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January 2011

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  1. Seattle City LightAssessment of Renewable Energy Resources using the Western Renewable Energy Zones (WREZ) Model January 2011 Page - 1

  2. Guide How to use this Presentation Run the presentation in slide-show mode (Press F5) to use navigation buttons • This presentation is designed to provide a succinct review of results while allowing users to access more guidance if necessary • Navigation (must be in full-screen mode) • Hyperlink – Link to additional information resources • – Click to get more information on assumptions and methodology for a specific slide (if available) • – Click to return to the last viewed slide Guide Page - 2

  3. Guide Organization of Material in this Presentation • Introduction • Renewable Energy Demand • Identification of Most Economic WREZ Resources • Comparison to Local Resources • Maps of Top WREZ Resource Areas for SCL • Slide by Slide Guide Page - 3

  4. Introduction Page - 4

  5. Guide Overview of WREZ Initiative • The WREZ initiative has identified “hubs” composed of environmentally preferred, high quality renewable resources sufficient to justify building new high-voltage transmission in the Western Interconnection • WREZ resource data was developed by the Zone Identification and Technology Assessment (ZITA) workgroup. A discussion of the resources and zone identification process may be found at: www.nrel.gov/docs/fy10osti/46877.pdf (8 MB) • A Generation and Transmission Model (GTM) was developed • Transparent and user-friendly model for load-serving entities (LSEs), regulators and others to evaluate the delivered cost of energy coming from renewable energy hubs • Focus is on renewable resources that may be more distant from loads, but local resources can be added by users for comparison • Available at:http://www.westgov.org/index.php?option=com_content&view=article&catid=102%3Ainitiatives&id=220%3Awrez-transmission-model-page&Itemid=81 • Both ZITA and GTM were stakeholder-led processes with consensus from western utilities and industry stakeholders Page - 5

  6. Guide WREZ and the Generation and Transmission Model Can Assist with Key Questions • Which resources might be economically attractive for meeting renewable portfolio standard (RPS) targets in the West? • What new transmission is needed to access those resources? • Which LSEs may be potential partners for coordinated procurement and transmission? • How do local options compare to more distant resources? Purpose of this presentation is to address these key questions for SCL using “base case” (default) assumptions for the GTM. Page - 6

  7. Guide Important Considerations • The WREZ GTM was run with a common set of assumptions across all the Western Interconnection • For example, all incremental transmission, 50 percent line utilization • The model is available to download and customize as users would like • The results provide a consistent basis to compare utilities, but they are likely different from the utilities’ current resource priorities. • Focus is on potential resources. No evaluation of existing resources. • The model was run independently for 25 utilities. The same potential resources were modeled for all utilities. Multiple utilities could identify the same resource as being economic for their portfolio. Utilities may compete or collaborate for these better resources. This slide indicates resource overlap. • Projections were made to 2030 with high RPS targets. This is to encourage long range thinking. • The intent is for this information to stimulate conversation about long range resource planning Page - 7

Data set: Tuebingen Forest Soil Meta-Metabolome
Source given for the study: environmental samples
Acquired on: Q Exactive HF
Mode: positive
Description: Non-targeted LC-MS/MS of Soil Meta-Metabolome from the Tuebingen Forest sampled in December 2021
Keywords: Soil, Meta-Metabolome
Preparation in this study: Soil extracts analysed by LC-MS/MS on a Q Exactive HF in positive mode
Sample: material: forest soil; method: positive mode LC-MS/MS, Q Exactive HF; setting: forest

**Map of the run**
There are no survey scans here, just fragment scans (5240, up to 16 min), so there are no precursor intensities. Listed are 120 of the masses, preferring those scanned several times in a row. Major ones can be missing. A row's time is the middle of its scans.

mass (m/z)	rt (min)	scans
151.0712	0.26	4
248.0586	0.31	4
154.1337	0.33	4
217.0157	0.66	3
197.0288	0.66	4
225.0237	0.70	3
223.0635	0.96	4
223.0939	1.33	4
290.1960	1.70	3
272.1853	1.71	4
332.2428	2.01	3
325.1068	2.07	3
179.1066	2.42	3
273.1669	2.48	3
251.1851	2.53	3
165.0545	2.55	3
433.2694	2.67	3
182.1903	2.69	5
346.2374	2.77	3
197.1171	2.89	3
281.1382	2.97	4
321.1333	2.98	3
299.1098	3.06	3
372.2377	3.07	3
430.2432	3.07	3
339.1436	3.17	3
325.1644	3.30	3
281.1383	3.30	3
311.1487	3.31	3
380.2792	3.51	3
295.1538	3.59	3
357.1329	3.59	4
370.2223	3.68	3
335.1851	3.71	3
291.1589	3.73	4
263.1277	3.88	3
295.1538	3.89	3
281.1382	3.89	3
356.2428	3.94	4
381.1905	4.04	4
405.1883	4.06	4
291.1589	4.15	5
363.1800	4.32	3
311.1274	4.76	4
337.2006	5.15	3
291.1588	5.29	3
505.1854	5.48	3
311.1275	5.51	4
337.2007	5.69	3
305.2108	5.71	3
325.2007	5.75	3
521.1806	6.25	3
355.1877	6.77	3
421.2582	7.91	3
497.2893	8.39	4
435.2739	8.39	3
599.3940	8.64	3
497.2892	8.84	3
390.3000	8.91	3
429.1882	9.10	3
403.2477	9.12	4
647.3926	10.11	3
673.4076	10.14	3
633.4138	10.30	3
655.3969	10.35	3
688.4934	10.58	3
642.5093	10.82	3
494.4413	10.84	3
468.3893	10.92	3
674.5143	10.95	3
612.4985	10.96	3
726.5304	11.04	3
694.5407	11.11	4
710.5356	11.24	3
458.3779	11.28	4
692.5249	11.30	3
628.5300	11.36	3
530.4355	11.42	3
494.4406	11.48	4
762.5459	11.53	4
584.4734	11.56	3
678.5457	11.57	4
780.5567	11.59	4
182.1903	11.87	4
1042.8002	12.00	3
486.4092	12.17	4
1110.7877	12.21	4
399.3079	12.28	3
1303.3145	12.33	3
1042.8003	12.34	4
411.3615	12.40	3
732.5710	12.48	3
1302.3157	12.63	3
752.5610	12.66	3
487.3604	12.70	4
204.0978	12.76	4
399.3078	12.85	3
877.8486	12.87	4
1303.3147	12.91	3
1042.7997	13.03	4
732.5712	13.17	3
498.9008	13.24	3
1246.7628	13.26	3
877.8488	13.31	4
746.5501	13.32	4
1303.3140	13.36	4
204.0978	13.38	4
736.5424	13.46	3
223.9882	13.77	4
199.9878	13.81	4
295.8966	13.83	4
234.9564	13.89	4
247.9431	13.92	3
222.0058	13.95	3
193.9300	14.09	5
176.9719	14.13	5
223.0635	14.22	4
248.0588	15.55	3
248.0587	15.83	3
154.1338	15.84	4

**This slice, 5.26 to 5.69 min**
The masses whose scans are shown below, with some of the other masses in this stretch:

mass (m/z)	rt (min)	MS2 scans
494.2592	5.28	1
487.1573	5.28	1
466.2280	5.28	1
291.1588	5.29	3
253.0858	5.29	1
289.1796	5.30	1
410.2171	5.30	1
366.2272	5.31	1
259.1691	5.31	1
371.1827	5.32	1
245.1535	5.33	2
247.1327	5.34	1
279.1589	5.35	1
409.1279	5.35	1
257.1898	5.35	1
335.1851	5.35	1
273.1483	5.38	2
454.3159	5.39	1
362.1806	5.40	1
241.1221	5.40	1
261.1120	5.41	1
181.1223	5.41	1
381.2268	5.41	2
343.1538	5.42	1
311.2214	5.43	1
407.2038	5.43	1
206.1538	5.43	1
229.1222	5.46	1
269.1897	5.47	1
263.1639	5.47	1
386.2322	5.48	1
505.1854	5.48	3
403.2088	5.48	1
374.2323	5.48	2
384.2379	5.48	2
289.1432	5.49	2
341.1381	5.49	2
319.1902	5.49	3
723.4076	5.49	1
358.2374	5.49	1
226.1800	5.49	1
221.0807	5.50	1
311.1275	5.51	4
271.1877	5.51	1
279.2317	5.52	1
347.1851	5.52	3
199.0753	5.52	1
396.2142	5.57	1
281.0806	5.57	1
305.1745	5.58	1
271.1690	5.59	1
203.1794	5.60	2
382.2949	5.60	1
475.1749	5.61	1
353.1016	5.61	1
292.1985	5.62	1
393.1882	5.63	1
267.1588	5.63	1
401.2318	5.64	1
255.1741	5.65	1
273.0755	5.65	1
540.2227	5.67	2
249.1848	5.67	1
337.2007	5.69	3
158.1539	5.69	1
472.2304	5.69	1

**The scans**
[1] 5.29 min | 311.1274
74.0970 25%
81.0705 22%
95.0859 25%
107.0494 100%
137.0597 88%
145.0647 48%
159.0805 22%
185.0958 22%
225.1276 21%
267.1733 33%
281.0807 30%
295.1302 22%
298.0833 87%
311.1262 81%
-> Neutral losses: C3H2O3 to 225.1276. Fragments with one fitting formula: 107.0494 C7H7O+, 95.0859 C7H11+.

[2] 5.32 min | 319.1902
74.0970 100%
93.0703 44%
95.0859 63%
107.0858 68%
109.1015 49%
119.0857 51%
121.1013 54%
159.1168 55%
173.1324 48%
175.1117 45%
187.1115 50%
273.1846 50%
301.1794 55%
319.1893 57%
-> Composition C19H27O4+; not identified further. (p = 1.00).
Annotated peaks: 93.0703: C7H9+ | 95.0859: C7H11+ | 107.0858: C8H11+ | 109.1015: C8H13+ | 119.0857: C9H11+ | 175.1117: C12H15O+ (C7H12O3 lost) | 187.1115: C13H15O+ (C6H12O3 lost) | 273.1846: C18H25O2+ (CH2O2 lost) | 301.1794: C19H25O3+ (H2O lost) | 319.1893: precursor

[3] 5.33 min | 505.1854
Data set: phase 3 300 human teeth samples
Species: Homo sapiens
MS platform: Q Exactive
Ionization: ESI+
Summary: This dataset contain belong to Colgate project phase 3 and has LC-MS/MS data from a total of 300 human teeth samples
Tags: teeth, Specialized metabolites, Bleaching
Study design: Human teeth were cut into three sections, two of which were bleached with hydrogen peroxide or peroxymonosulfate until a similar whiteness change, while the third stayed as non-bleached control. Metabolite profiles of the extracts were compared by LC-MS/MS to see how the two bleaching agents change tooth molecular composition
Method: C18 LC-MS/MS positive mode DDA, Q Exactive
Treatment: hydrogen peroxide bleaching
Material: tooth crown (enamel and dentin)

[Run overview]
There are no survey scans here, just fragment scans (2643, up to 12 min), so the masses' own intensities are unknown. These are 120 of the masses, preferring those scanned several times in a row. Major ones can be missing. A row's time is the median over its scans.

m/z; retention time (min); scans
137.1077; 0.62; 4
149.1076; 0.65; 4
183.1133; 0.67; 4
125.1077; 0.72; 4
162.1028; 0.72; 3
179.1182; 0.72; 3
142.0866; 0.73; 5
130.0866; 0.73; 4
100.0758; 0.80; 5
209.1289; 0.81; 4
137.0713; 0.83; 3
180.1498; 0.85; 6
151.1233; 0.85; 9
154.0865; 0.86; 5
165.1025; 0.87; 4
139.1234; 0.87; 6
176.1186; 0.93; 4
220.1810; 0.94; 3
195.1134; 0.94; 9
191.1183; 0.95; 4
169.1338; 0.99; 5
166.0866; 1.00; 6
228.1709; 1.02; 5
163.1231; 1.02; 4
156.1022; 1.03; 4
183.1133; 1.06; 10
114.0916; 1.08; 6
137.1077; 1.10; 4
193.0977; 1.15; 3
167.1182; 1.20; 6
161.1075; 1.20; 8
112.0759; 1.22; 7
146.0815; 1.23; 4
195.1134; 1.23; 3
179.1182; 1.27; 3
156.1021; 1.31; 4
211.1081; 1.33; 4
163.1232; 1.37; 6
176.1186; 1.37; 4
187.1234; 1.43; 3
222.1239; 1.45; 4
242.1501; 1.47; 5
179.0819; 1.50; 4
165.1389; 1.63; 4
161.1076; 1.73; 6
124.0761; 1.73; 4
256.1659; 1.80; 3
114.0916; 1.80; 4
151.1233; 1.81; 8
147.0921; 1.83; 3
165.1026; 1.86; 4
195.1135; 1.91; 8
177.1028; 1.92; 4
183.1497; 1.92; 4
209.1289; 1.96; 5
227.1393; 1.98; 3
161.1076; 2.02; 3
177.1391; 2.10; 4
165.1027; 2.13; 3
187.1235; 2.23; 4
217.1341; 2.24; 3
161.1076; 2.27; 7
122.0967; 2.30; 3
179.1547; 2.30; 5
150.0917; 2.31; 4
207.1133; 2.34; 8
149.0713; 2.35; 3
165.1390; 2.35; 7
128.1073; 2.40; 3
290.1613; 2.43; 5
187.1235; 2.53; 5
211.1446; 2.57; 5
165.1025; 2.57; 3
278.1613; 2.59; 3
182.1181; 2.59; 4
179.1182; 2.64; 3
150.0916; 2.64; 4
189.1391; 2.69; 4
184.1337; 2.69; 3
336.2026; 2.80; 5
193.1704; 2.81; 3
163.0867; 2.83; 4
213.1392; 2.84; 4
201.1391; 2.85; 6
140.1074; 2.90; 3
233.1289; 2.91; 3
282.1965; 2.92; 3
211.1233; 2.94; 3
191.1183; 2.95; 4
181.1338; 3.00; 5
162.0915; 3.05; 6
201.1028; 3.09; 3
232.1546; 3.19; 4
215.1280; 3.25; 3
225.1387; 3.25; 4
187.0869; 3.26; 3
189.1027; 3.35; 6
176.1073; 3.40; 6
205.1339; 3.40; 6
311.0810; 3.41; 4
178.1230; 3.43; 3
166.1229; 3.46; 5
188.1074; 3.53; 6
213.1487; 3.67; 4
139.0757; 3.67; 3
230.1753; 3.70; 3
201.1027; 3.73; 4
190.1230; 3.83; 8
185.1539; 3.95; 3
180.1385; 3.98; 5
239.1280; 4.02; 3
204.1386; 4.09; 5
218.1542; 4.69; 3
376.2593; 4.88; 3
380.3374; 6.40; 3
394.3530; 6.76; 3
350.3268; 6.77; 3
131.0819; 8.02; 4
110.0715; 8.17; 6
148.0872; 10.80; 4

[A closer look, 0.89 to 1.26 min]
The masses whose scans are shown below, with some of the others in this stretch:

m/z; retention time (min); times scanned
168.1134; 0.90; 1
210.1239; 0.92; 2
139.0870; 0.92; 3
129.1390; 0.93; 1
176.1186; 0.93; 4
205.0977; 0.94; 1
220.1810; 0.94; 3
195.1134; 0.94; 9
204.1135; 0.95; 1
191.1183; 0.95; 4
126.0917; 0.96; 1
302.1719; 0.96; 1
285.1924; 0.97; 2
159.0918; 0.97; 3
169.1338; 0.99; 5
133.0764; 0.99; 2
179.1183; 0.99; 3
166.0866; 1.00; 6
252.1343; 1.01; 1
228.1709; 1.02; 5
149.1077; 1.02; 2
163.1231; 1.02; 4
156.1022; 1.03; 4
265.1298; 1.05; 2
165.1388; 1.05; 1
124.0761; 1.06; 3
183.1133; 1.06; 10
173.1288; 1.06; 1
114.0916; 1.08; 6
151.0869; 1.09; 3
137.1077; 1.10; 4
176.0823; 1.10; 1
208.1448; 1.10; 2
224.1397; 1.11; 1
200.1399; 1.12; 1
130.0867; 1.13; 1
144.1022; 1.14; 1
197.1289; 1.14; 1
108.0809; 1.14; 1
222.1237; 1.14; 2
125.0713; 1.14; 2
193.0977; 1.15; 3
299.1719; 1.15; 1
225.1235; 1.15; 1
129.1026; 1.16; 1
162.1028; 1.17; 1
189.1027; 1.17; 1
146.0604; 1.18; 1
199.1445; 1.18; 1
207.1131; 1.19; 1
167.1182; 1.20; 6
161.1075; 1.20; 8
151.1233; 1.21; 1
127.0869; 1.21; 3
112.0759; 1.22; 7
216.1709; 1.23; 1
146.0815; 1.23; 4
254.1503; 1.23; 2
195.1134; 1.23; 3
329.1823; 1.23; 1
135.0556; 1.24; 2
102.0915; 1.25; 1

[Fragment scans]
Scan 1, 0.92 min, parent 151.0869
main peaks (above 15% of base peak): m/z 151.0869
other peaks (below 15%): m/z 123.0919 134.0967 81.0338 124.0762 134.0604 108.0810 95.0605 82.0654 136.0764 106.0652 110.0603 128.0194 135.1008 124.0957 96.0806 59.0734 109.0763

8. Renewable Energy Demand Page - 8

  9. Guide Modeled Renewable Energy Demand (GWh/yr) Notes –Load forecast values obtained from survey performed by LBNL. Page - 9

  10. Identification of Most Economic WREZ Resources Page - 10

  11. Guide GTM Resource Cost Determination Adjusted Delivered Cost of Energy Busbar Cost • Resource cost information provided by model: • Busbar cost: “raw” cost of generation • Delivered cost: cost to transmitenergy to load zone • Adjusted delivered cost: the value of a resource to a load zone, taking into consideration the energy and capacity benefit delivered by the resource • Additional information on specific approach and assumptions in accompanying guide slides Delivered Cost + Transmission Cost + Integration Cost - Energy Value - Capacity Value Adjusted Delivered Cost Page - 11

  12. Guide WREZ Resources • The Zone Identification and Technical Analysis (ZITA) workgroup identified potential renewable resource hubs • Hubs are meant to represent the highest quality resources in the Western Interconnect • The size of the hub is proportional to its energy potential (GWh/yr) • Each hub can have multiple resources depending on what is available • Hub names provide the following information on state and relative location in the state. Examples: • NV_WE: Nevada West • BC_WC: British Columbia West Central • NM_EA: New Mexico East Page - 12